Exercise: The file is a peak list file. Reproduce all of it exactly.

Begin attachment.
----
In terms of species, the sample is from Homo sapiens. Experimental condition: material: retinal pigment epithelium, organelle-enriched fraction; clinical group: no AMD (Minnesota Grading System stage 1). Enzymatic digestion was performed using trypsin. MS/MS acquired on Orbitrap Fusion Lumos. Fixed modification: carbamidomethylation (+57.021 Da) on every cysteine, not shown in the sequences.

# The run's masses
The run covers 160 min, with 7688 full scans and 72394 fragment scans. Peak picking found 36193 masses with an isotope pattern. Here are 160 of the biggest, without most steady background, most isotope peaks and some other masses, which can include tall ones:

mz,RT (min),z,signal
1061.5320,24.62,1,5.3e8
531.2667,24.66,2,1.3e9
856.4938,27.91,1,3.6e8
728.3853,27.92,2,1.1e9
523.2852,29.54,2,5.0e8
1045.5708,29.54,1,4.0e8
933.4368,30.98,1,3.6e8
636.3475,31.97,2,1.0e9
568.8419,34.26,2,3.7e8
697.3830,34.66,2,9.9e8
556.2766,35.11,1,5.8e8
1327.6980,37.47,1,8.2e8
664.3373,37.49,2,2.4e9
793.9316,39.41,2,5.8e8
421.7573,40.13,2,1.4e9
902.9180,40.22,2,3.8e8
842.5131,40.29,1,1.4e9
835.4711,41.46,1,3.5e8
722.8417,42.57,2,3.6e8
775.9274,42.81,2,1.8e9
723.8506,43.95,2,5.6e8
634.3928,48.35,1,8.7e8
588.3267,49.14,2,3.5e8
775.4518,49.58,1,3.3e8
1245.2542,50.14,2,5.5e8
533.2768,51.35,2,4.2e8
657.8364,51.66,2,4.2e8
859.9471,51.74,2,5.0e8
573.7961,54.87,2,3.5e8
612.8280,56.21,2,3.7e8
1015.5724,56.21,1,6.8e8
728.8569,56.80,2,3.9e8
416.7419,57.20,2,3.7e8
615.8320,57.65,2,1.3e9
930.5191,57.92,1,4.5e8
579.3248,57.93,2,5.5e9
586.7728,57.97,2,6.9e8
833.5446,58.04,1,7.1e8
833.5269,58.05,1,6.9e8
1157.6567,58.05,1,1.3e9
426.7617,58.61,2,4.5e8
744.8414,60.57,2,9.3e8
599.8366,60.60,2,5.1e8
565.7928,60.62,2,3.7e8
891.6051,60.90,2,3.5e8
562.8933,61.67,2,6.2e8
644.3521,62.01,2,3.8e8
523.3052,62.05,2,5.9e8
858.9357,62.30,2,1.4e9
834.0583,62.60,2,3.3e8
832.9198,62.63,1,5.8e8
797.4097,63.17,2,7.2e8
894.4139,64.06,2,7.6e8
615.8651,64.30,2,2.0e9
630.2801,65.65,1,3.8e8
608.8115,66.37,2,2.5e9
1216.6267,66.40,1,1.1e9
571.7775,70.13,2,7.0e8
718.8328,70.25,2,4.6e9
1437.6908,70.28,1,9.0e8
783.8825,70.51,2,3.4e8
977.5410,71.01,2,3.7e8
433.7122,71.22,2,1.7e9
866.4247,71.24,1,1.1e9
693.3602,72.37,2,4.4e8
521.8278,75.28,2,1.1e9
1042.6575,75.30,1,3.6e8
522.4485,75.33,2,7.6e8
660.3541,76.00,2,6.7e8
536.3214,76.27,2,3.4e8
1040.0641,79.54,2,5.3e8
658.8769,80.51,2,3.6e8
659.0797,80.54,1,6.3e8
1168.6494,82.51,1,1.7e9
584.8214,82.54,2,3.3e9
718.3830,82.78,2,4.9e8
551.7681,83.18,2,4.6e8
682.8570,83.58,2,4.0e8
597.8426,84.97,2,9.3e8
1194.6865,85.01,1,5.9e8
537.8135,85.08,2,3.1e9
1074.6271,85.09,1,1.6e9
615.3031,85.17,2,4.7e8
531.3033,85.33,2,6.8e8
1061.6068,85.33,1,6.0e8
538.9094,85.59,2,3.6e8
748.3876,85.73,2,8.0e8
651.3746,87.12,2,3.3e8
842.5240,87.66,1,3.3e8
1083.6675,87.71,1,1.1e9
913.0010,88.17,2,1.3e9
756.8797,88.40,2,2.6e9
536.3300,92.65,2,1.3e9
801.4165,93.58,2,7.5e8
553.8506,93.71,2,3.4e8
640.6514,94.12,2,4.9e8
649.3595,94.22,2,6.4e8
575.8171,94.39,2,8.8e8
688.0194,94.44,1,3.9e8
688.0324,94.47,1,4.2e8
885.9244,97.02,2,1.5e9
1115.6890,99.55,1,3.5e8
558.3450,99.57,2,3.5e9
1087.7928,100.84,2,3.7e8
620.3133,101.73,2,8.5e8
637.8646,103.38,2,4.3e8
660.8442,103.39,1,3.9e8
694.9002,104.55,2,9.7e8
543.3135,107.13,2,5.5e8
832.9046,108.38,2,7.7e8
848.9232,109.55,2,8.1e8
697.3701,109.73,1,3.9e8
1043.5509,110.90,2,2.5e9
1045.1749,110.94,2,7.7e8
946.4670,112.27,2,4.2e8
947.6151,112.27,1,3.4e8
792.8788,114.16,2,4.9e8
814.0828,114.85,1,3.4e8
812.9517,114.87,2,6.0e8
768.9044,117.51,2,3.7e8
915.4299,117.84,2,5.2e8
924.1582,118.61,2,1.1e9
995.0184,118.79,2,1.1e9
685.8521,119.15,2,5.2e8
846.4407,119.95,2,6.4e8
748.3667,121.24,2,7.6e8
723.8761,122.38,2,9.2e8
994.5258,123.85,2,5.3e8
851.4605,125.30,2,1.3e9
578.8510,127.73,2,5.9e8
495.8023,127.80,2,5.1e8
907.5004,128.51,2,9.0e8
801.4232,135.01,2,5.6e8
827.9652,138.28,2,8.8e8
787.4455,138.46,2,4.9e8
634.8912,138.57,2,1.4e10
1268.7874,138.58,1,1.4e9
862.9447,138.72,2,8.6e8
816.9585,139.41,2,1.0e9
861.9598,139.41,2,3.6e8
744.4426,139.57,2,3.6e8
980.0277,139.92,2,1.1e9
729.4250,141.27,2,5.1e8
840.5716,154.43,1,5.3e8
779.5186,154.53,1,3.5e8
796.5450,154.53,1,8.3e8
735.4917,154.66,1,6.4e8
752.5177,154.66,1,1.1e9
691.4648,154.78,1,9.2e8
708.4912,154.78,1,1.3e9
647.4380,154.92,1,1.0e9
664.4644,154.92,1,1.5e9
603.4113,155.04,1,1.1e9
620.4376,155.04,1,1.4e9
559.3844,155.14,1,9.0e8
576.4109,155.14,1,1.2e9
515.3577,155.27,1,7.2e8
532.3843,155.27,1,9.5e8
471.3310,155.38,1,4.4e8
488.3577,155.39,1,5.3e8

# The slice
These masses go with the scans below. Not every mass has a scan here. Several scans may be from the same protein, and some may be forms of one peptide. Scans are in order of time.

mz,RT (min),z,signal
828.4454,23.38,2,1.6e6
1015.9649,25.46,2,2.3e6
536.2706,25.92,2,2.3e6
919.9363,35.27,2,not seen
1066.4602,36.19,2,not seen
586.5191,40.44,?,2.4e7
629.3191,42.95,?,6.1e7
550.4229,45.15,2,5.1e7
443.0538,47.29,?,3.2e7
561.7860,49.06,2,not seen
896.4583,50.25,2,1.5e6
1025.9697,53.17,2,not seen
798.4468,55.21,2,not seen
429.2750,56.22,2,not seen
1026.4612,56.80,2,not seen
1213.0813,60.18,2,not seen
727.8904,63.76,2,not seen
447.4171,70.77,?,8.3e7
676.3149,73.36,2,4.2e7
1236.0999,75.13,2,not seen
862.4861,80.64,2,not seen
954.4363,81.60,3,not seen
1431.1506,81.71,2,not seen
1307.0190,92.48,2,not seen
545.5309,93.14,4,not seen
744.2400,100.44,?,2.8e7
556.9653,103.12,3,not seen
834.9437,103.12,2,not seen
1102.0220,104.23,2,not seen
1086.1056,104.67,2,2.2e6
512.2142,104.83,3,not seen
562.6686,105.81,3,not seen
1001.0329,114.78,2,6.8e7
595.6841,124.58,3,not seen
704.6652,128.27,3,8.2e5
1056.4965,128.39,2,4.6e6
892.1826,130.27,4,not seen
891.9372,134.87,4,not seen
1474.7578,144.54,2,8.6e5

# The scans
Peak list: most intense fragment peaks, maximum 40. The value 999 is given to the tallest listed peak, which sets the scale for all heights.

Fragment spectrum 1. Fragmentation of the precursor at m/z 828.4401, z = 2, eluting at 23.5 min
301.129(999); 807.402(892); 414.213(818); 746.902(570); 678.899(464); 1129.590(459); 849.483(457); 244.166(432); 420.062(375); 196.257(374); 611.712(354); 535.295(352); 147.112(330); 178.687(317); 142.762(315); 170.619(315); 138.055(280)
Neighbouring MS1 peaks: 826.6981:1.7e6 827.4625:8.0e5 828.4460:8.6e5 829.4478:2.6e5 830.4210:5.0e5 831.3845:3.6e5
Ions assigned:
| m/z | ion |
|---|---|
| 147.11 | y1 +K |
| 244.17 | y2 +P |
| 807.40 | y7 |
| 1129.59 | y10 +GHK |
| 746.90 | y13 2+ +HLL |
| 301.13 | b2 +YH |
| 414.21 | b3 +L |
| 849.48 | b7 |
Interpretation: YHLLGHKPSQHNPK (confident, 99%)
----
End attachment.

In terms of species, the sample is from Homo sapiens. Experimental condition: material: retinal pigment epithelium, organelle-enriched fraction; clinical group: no AMD (Minnesota Grading System stage 1). Enzymatic digestion was performed using trypsin. MS/MS acquired on Orbitrap Fusion Lumos. Fixed modification: carbamidomethylation (+57.021 Da) on every cysteine, not shown in the sequences.

# The run's masses
The run covers 160 min, with 7688 full scans and 72394 fragment scans. Peak picking found 36193 masses with an isotope pattern. Here are 160 of the biggest, without most steady background, most isotope peaks and some other masses, which can include tall ones:

mz,RT (min),z,signal
1061.5320,24.62,1,5.3e8
531.2667,24.66,2,1.3e9
856.4938,27.91,1,3.6e8
728.3853,27.92,2,1.1e9
523.2852,29.54,2,5.0e8
1045.5708,29.54,1,4.0e8
933.4368,30.98,1,3.6e8
636.3475,31.97,2,1.0e9
568.8419,34.26,2,3.7e8
697.3830,34.66,2,9.9e8
556.2766,35.11,1,5.8e8
1327.6980,37.47,1,8.2e8
664.3373,37.49,2,2.4e9
793.9316,39.41,2,5.8e8
421.7573,40.13,2,1.4e9
902.9180,40.22,2,3.8e8
842.5131,40.29,1,1.4e9
835.4711,41.46,1,3.5e8
722.8417,42.57,2,3.6e8
775.9274,42.81,2,1.8e9
723.8506,43.95,2,5.6e8
634.3928,48.35,1,8.7e8
588.3267,49.14,2,3.5e8
775.4518,49.58,1,3.3e8
1245.2542,50.14,2,5.5e8
533.2768,51.35,2,4.2e8
657.8364,51.66,2,4.2e8
859.9471,51.74,2,5.0e8
573.7961,54.87,2,3.5e8
612.8280,56.21,2,3.7e8
1015.5724,56.21,1,6.8e8
728.8569,56.80,2,3.9e8
416.7419,57.20,2,3.7e8
615.8320,57.65,2,1.3e9
930.5191,57.92,1,4.5e8
579.3248,57.93,2,5.5e9
586.7728,57.97,2,6.9e8
833.5446,58.04,1,7.1e8
833.5269,58.05,1,6.9e8
1157.6567,58.05,1,1.3e9
426.7617,58.61,2,4.5e8
744.8414,60.57,2,9.3e8
599.8366,60.60,2,5.1e8
565.7928,60.62,2,3.7e8
891.6051,60.90,2,3.5e8
562.8933,61.67,2,6.2e8
644.3521,62.01,2,3.8e8
523.3052,62.05,2,5.9e8
858.9357,62.30,2,1.4e9
834.0583,62.60,2,3.3e8
832.9198,62.63,1,5.8e8
797.4097,63.17,2,7.2e8
894.4139,64.06,2,7.6e8
615.8651,64.30,2,2.0e9
630.2801,65.65,1,3.8e8
608.8115,66.37,2,2.5e9
1216.6267,66.40,1,1.1e9
571.7775,70.13,2,7.0e8
718.8328,70.25,2,4.6e9
1437.6908,70.28,1,9.0e8
783.8825,70.51,2,3.4e8
977.5410,71.01,2,3.7e8
433.7122,71.22,2,1.7e9
866.4247,71.24,1,1.1e9
693.3602,72.37,2,4.4e8
521.8278,75.28,2,1.1e9
1042.6575,75.30,1,3.6e8
522.4485,75.33,2,7.6e8
660.3541,76.00,2,6.7e8
536.3214,76.27,2,3.4e8
1040.0641,79.54,2,5.3e8
658.8769,80.51,2,3.6e8
659.0797,80.54,1,6.3e8
1168.6494,82.51,1,1.7e9
584.8214,82.54,2,3.3e9
718.3830,82.78,2,4.9e8
551.7681,83.18,2,4.6e8
682.8570,83.58,2,4.0e8
597.8426,84.97,2,9.3e8
1194.6865,85.01,1,5.9e8
537.8135,85.08,2,3.1e9
1074.6271,85.09,1,1.6e9
615.3031,85.17,2,4.7e8
531.3033,85.33,2,6.8e8
1061.6068,85.33,1,6.0e8
538.9094,85.59,2,3.6e8
748.3876,85.73,2,8.0e8
651.3746,87.12,2,3.3e8
842.5240,87.66,1,3.3e8
1083.6675,87.71,1,1.1e9
913.0010,88.17,2,1.3e9
756.8797,88.40,2,2.6e9
536.3300,92.65,2,1.3e9
801.4165,93.58,2,7.5e8
553.8506,93.71,2,3.4e8
640.6514,94.12,2,4.9e8
649.3595,94.22,2,6.4e8
575.8171,94.39,2,8.8e8
688.0194,94.44,1,3.9e8
688.0324,94.47,1,4.2e8
885.9244,97.02,2,1.5e9
1115.6890,99.55,1,3.5e8
558.3450,99.57,2,3.5e9
1087.7928,100.84,2,3.7e8
620.3133,101.73,2,8.5e8
637.8646,103.38,2,4.3e8
660.8442,103.39,1,3.9e8
694.9002,104.55,2,9.7e8
543.3135,107.13,2,5.5e8
832.9046,108.38,2,7.7e8
848.9232,109.55,2,8.1e8
697.3701,109.73,1,3.9e8
1043.5509,110.90,2,2.5e9
1045.1749,110.94,2,7.7e8
946.4670,112.27,2,4.2e8
947.6151,112.27,1,3.4e8
792.8788,114.16,2,4.9e8
814.0828,114.85,1,3.4e8
812.9517,114.87,2,6.0e8
768.9044,117.51,2,3.7e8
915.4299,117.84,2,5.2e8
924.1582,118.61,2,1.1e9
995.0184,118.79,2,1.1e9
685.8521,119.15,2,5.2e8
846.4407,119.95,2,6.4e8
748.3667,121.24,2,7.6e8
723.8761,122.38,2,9.2e8
994.5258,123.85,2,5.3e8
851.4605,125.30,2,1.3e9
578.8510,127.73,2,5.9e8
495.8023,127.80,2,5.1e8
907.5004,128.51,2,9.0e8
801.4232,135.01,2,5.6e8
827.9652,138.28,2,8.8e8
787.4455,138.46,2,4.9e8
634.8912,138.57,2,1.4e10
1268.7874,138.58,1,1.4e9
862.9447,138.72,2,8.6e8
816.9585,139.41,2,1.0e9
861.9598,139.41,2,3.6e8
744.4426,139.57,2,3.6e8
980.0277,139.92,2,1.1e9
729.4250,141.27,2,5.1e8
840.5716,154.43,1,5.3e8
779.5186,154.53,1,3.5e8
796.5450,154.53,1,8.3e8
735.4917,154.66,1,6.4e8
752.5177,154.66,1,1.1e9
691.4648,154.78,1,9.2e8
708.4912,154.78,1,1.3e9
647.4380,154.92,1,1.0e9
664.4644,154.92,1,1.5e9
603.4113,155.04,1,1.1e9
620.4376,155.04,1,1.4e9
559.3844,155.14,1,9.0e8
576.4109,155.14,1,1.2e9
515.3577,155.27,1,7.2e8
532.3843,155.27,1,9.5e8
471.3310,155.38,1,4.4e8
488.3577,155.39,1,5.3e8

# The slice
These masses go with the scans below. Not every mass has a scan here. Several scans may be from the same protein, and some may be forms of one peptide. Scans are in order of time.

mz,RT (min),z,signal
828.4454,23.38,2,1.6e6
1015.9649,25.46,2,2.3e6
536.2706,25.92,2,2.3e6
919.9363,35.27,2,not seen
1066.4602,36.19,2,not seen
586.5191,40.44,?,2.4e7
629.3191,42.95,?,6.1e7
550.4229,45.15,2,5.1e7
443.0538,47.29,?,3.2e7
561.7860,49.06,2,not seen
896.4583,50.25,2,1.5e6
1025.9697,53.17,2,not seen
798.4468,55.21,2,not seen
429.2750,56.22,2,not seen
1026.4612,56.80,2,not seen
1213.0813,60.18,2,not seen
727.8904,63.76,2,not seen
447.4171,70.77,?,8.3e7
676.3149,73.36,2,4.2e7
1236.0999,75.13,2,not seen
862.4861,80.64,2,not seen
954.4363,81.60,3,not seen
1431.1506,81.71,2,not seen
1307.0190,92.48,2,not seen
545.5309,93.14,4,not seen
744.2400,100.44,?,2.8e7
556.9653,103.12,3,not seen
834.9437,103.12,2,not seen
1102.0220,104.23,2,not seen
1086.1056,104.67,2,2.2e6
512.2142,104.83,3,not seen
562.6686,105.81,3,not seen
1001.0329,114.78,2,6.8e7
595.6841,124.58,3,not seen
704.6652,128.27,3,8.2e5
1056.4965,128.39,2,4.6e6
892.1826,130.27,4,not seen
891.9372,134.87,4,not seen
1474.7578,144.54,2,8.6e5

# The scans
Peak list: most intense fragment peaks, maximum 40. The value 999 is given to the tallest listed peak, which sets the scale for all heights.

Fragment spectrum 1. Fragmentation of the precursor at m/z 828.4401, z = 2, eluting at 23.5 min
301.129(999); 807.402(892); 414.213(818); 746.902(570); 678.899(464); 1129.590(459); 849.483(457); 244.166(432); 420.062(375); 196.257(374); 611.712(354); 535.295(352); 147.112(330); 178.687(317); 142.762(315); 170.619(315); 138.055(280)
Neighbouring MS1 peaks: 826.6981:1.7e6 827.4625:8.0e5 828.4460:8.6e5 829.4478:2.6e5 830.4210:5.0e5 831.3845:3.6e5
Ions assigned:
| m/z | ion |
|---|---|
| 147.11 | y1 +K |
| 244.17 | y2 +P |
| 807.40 | y7 |
| 1129.59 | y10 +GHK |
| 746.90 | y13 2+ +HLL |
| 301.13 | b2 +YH |
| 414.21 | b3 +L |
| 849.48 | b7 |
Interpretation: YHLLGHKPSQHNPK (confident, 99%)